I also posted that Mars will not use toilet paper. Mars has no trees, and building pressurized greenhouses with water recycling, temperature control, soil treatment, and fertilizer, cannot be justified just for toilet paper. Instead Mars will use a Japanese invention called "Washlet". It's a combination toilet and bidet. Yes, the bidet was invented in France, but Japan integrated a bidet seat with a flush toilet. The washlet uses water, air, and electricity, nothing more.

Human excrement has a lot of nitrogen, but Mars soil needs nitrogen. Greenhouse soil will be depleted of nitrogen by food crops. It's just a matter of closing the cycle.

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#6 2018-04-15 06:24:54

louis
Member
From: UK
Registered: 2008-03-24
Posts: 3,818

Re: Sagan City - what will be there?

They definitely used to use it in Korea...but maybe they had a high-fibre diet back in the day?  I doubt it would be thrown on soil raw in any case...probably undergo some processing, so that issue of having too much nitrogen could be addressed.

IanM wrote:

Human excrement is too "hot" (i.e., has proportionally too much Nitrogen) for use as compost and unless early Martians have a really high-fiber diet might burn the plants. Same thing with the dung of horses and poultry, making ruminant feces ideal, albeit very rare on Mars. Perhaps we could use toilet paper to increase the Carbon content to make fecal matter compost-worthy.


Let's Go to Mars...Google on: Fast Track to Mars blogspot.com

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#7 2018-04-15 06:30:14

louis
Member
From: UK
Registered: 2008-03-24
Posts: 3,818

Re: Sagan City - what will be there?

I was reading today in the newspaper that the Impossible and Beyond burgers are doing well in the USA and that now Whitecastle is going to offer one or the other, can't recall which, in its menu.  I think something like the Impossible burger "meat" would indeed make a lot of sense on early H-Mars (we need a coinage for Mars with humans so H-Mars it is!) .

Yes, I've also posted in favour of Japanese style cleansing. I've been to a paper mill, and it's really a huge investment for something that Aresians won't need.  For office paper and newspaper, they can just use their tablets and as we agree, toilet paper is not require. For packaging, probably bamboo fibres could be substituted for paper packaging.

RobertDyck wrote:

As I have posted several times, I believe Mars will be vegan for a very long time. Keeping livestock is so expensive in terms of energy and resources that Mars will have to be very well developed, and very rich before the first livestock is brought to Mars. That means Mars will be vegan for a very long time. Not for any philosophical reason, but just practicality and economics.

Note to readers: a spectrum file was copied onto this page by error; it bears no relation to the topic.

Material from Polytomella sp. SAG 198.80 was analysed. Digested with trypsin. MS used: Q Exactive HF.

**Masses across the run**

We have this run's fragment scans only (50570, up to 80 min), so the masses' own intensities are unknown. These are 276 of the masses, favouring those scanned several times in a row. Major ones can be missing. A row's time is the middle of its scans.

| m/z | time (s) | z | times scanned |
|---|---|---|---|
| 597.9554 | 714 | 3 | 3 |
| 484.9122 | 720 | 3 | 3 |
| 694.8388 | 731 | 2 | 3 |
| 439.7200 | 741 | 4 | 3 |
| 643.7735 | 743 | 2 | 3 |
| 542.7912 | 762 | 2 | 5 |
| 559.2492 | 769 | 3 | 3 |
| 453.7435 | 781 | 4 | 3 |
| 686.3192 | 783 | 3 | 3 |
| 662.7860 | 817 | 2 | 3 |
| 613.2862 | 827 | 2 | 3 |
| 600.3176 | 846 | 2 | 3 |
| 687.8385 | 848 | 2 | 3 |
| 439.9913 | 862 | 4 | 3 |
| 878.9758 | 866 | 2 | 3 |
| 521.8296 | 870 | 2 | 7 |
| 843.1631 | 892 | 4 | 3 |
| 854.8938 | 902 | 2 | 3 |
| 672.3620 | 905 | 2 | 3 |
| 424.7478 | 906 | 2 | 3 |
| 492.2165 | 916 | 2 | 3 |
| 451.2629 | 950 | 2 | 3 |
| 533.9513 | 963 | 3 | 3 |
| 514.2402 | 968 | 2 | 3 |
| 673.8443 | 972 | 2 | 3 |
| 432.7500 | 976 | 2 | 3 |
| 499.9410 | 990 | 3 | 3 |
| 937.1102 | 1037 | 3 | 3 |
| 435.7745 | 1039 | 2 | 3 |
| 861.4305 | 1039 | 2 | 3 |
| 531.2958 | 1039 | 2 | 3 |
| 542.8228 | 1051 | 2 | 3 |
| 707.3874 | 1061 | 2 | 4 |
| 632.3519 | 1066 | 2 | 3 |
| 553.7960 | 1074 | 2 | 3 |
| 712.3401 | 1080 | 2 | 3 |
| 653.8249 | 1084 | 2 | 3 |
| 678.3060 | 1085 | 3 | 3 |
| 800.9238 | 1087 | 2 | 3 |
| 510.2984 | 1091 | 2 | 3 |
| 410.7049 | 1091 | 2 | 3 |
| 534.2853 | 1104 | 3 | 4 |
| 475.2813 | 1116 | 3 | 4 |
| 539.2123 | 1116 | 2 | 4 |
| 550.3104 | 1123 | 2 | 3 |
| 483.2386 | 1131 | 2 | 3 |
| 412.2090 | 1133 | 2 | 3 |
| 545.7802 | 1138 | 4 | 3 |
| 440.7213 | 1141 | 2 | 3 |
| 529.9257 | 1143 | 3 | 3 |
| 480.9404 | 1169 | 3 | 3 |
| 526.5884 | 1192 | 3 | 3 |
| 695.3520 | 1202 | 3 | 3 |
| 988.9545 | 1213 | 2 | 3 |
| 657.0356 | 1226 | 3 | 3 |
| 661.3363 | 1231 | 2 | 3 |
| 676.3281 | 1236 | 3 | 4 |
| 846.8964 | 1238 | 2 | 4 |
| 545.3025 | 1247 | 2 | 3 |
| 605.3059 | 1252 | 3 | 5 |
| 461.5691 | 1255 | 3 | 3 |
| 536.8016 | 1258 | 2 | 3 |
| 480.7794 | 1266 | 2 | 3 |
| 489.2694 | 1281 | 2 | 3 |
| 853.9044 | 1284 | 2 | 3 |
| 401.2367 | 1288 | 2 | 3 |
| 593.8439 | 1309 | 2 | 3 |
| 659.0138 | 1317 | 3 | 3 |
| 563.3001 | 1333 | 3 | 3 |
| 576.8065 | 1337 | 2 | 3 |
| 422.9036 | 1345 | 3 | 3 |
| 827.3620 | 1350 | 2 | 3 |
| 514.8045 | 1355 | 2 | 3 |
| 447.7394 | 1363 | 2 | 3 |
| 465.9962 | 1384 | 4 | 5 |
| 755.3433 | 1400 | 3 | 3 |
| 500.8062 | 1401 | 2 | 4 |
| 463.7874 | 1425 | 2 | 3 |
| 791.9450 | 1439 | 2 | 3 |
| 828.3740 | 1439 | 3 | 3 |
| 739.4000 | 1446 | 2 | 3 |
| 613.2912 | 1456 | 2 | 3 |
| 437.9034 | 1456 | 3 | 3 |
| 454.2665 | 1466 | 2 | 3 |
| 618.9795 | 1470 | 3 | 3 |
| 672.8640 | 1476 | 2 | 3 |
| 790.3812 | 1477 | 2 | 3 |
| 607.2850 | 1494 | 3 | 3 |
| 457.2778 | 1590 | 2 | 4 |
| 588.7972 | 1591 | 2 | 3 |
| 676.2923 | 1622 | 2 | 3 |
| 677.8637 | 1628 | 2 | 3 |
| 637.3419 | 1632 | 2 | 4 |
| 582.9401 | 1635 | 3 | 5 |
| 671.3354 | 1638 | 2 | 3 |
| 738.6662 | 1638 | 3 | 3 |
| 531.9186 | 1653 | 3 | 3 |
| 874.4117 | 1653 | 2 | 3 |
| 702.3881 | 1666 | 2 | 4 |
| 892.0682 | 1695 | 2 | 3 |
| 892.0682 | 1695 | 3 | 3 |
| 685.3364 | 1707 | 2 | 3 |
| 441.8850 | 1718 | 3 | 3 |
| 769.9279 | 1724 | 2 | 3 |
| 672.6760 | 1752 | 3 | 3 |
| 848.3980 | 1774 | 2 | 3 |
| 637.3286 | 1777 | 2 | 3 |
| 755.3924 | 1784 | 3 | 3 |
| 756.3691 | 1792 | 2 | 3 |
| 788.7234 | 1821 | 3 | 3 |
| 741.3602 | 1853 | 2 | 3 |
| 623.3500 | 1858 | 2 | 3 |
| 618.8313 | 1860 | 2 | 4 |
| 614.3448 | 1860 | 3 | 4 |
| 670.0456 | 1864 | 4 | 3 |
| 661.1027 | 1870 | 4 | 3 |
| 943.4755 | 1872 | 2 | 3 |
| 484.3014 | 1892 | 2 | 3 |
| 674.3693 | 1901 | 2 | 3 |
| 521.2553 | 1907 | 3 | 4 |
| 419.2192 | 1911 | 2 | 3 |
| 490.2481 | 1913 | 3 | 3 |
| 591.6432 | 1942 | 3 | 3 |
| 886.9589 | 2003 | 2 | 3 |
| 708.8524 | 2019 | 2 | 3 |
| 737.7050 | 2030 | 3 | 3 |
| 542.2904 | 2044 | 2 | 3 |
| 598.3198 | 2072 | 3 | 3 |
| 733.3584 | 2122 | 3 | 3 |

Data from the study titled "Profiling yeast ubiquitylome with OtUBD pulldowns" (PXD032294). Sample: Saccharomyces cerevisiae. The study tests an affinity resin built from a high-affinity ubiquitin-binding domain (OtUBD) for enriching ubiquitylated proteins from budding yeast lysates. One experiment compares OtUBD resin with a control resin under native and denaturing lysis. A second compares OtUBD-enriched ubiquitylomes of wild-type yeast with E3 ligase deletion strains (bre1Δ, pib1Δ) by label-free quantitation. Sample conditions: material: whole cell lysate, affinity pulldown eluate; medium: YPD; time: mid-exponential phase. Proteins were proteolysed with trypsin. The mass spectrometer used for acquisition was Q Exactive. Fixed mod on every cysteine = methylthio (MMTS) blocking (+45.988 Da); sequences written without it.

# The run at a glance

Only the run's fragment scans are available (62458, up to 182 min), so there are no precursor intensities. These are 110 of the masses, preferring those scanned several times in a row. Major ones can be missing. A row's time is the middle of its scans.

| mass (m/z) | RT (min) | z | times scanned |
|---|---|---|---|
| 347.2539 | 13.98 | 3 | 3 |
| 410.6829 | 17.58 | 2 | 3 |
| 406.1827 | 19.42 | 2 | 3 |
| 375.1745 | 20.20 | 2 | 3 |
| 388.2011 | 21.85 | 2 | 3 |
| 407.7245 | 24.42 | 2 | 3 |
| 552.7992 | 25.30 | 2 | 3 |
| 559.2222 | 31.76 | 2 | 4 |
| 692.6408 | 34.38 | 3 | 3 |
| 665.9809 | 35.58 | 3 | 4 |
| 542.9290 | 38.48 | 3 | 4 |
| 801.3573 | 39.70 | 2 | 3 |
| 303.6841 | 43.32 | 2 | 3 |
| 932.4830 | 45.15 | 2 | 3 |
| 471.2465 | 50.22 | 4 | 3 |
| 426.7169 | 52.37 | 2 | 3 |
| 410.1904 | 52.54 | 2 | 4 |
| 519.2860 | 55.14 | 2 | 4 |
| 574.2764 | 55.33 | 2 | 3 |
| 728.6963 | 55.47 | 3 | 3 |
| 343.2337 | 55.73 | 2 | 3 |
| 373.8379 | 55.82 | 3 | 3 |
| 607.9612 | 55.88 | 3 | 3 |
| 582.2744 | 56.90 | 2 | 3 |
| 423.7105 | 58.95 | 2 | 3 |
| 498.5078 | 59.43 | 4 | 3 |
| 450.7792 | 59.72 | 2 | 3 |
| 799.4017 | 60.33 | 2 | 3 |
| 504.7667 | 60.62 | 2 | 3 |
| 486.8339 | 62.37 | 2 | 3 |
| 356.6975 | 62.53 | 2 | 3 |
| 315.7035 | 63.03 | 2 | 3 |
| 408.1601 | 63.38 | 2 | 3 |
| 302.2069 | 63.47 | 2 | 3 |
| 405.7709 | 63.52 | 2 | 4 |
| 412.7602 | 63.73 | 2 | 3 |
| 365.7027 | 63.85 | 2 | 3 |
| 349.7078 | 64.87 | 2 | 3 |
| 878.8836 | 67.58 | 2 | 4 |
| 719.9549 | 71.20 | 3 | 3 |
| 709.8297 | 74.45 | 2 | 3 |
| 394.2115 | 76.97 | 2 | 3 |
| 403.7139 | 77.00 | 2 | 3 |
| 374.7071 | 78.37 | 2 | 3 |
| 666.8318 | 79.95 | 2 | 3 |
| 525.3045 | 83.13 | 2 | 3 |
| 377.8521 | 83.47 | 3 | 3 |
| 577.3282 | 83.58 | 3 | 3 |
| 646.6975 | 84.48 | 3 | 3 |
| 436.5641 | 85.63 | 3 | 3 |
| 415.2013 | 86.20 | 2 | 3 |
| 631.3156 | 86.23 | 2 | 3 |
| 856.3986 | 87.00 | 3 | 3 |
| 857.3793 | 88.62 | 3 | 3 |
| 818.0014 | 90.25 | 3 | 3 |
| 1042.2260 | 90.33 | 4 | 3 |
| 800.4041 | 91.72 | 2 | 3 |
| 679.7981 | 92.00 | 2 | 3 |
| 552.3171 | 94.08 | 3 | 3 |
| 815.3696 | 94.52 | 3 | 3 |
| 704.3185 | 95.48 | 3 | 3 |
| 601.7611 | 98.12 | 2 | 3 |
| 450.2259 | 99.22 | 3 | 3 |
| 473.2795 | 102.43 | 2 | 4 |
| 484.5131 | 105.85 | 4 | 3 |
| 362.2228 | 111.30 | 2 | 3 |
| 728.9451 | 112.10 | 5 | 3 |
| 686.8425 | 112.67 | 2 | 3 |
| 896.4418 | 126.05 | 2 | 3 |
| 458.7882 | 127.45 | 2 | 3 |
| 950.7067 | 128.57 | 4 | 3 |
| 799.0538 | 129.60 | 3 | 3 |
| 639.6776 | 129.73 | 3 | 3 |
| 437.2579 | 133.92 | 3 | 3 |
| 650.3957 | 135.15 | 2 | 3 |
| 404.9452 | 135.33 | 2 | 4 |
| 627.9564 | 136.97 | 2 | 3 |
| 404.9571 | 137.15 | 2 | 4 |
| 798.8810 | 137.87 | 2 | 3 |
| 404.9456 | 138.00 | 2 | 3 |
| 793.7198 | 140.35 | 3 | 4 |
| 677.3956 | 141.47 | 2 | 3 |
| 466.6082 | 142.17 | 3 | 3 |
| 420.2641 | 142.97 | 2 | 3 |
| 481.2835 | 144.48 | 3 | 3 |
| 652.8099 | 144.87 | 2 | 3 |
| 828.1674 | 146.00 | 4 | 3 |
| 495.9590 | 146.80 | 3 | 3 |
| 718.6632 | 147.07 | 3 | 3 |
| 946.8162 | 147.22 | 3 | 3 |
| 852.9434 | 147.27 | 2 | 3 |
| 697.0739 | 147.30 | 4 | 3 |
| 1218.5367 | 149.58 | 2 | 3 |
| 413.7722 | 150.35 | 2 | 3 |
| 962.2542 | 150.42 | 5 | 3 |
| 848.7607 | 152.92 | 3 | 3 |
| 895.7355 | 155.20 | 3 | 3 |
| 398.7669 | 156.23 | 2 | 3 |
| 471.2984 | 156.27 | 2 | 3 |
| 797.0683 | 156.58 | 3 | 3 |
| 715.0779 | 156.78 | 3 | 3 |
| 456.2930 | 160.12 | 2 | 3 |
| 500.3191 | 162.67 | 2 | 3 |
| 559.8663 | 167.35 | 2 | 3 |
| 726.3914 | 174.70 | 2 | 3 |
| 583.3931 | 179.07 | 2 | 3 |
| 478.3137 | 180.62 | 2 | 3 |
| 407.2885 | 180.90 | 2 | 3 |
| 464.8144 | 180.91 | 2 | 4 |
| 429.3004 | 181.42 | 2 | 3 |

I also posted that Mars will not use toilet paper. Mars has no trees, and building pressurized greenhouses with water recycling, temperature control, soil treatment, and fertilizer, cannot be justified just for toilet paper. Instead Mars will use a Japanese invention called "Washlet". It's a combination toilet and bidet. Yes, the bidet was invented in France, but Japan integrated a bidet seat with a flush toilet. The washlet uses water, air, and electricity, nothing more.

Human excrement has a lot of nitrogen, but Mars soil needs nitrogen. Greenhouse soil will be depleted of nitrogen by food crops. It's just a matter of closing the cycle.

Last edited by louis (2018-04-15 12:21:12)


Let's Go to Mars...Google on: Fast Track to Mars blogspot.com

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#8 2018-04-15 08:42:41

SpaceNut
Administrator
From: New Hampshire
Registered: 2004-07-22
Posts: 12,701

Re: Sagan City - what will be there?

louis wrote:

2. I expect huge methane/oxygen storage as being the simplest way to store energy. So, there will be significant methane/oxygen heating and electricity-generation plants.

I do see with the quatity of 20 to 50 BFR's that we will have of lots of fuel storage with the recycling of them.

louis wrote:

4.  The Spaceport is going to be a big part of the city. So imagine maybe 20 or 50 BFR type vehicles in a row, ready to take off and numerous other landing pads.

I hope there is a plan to recycle/ reuse all of the BFR and not have a mind set of bringing stuff only to leave them empty in the city like the ghosts of the past.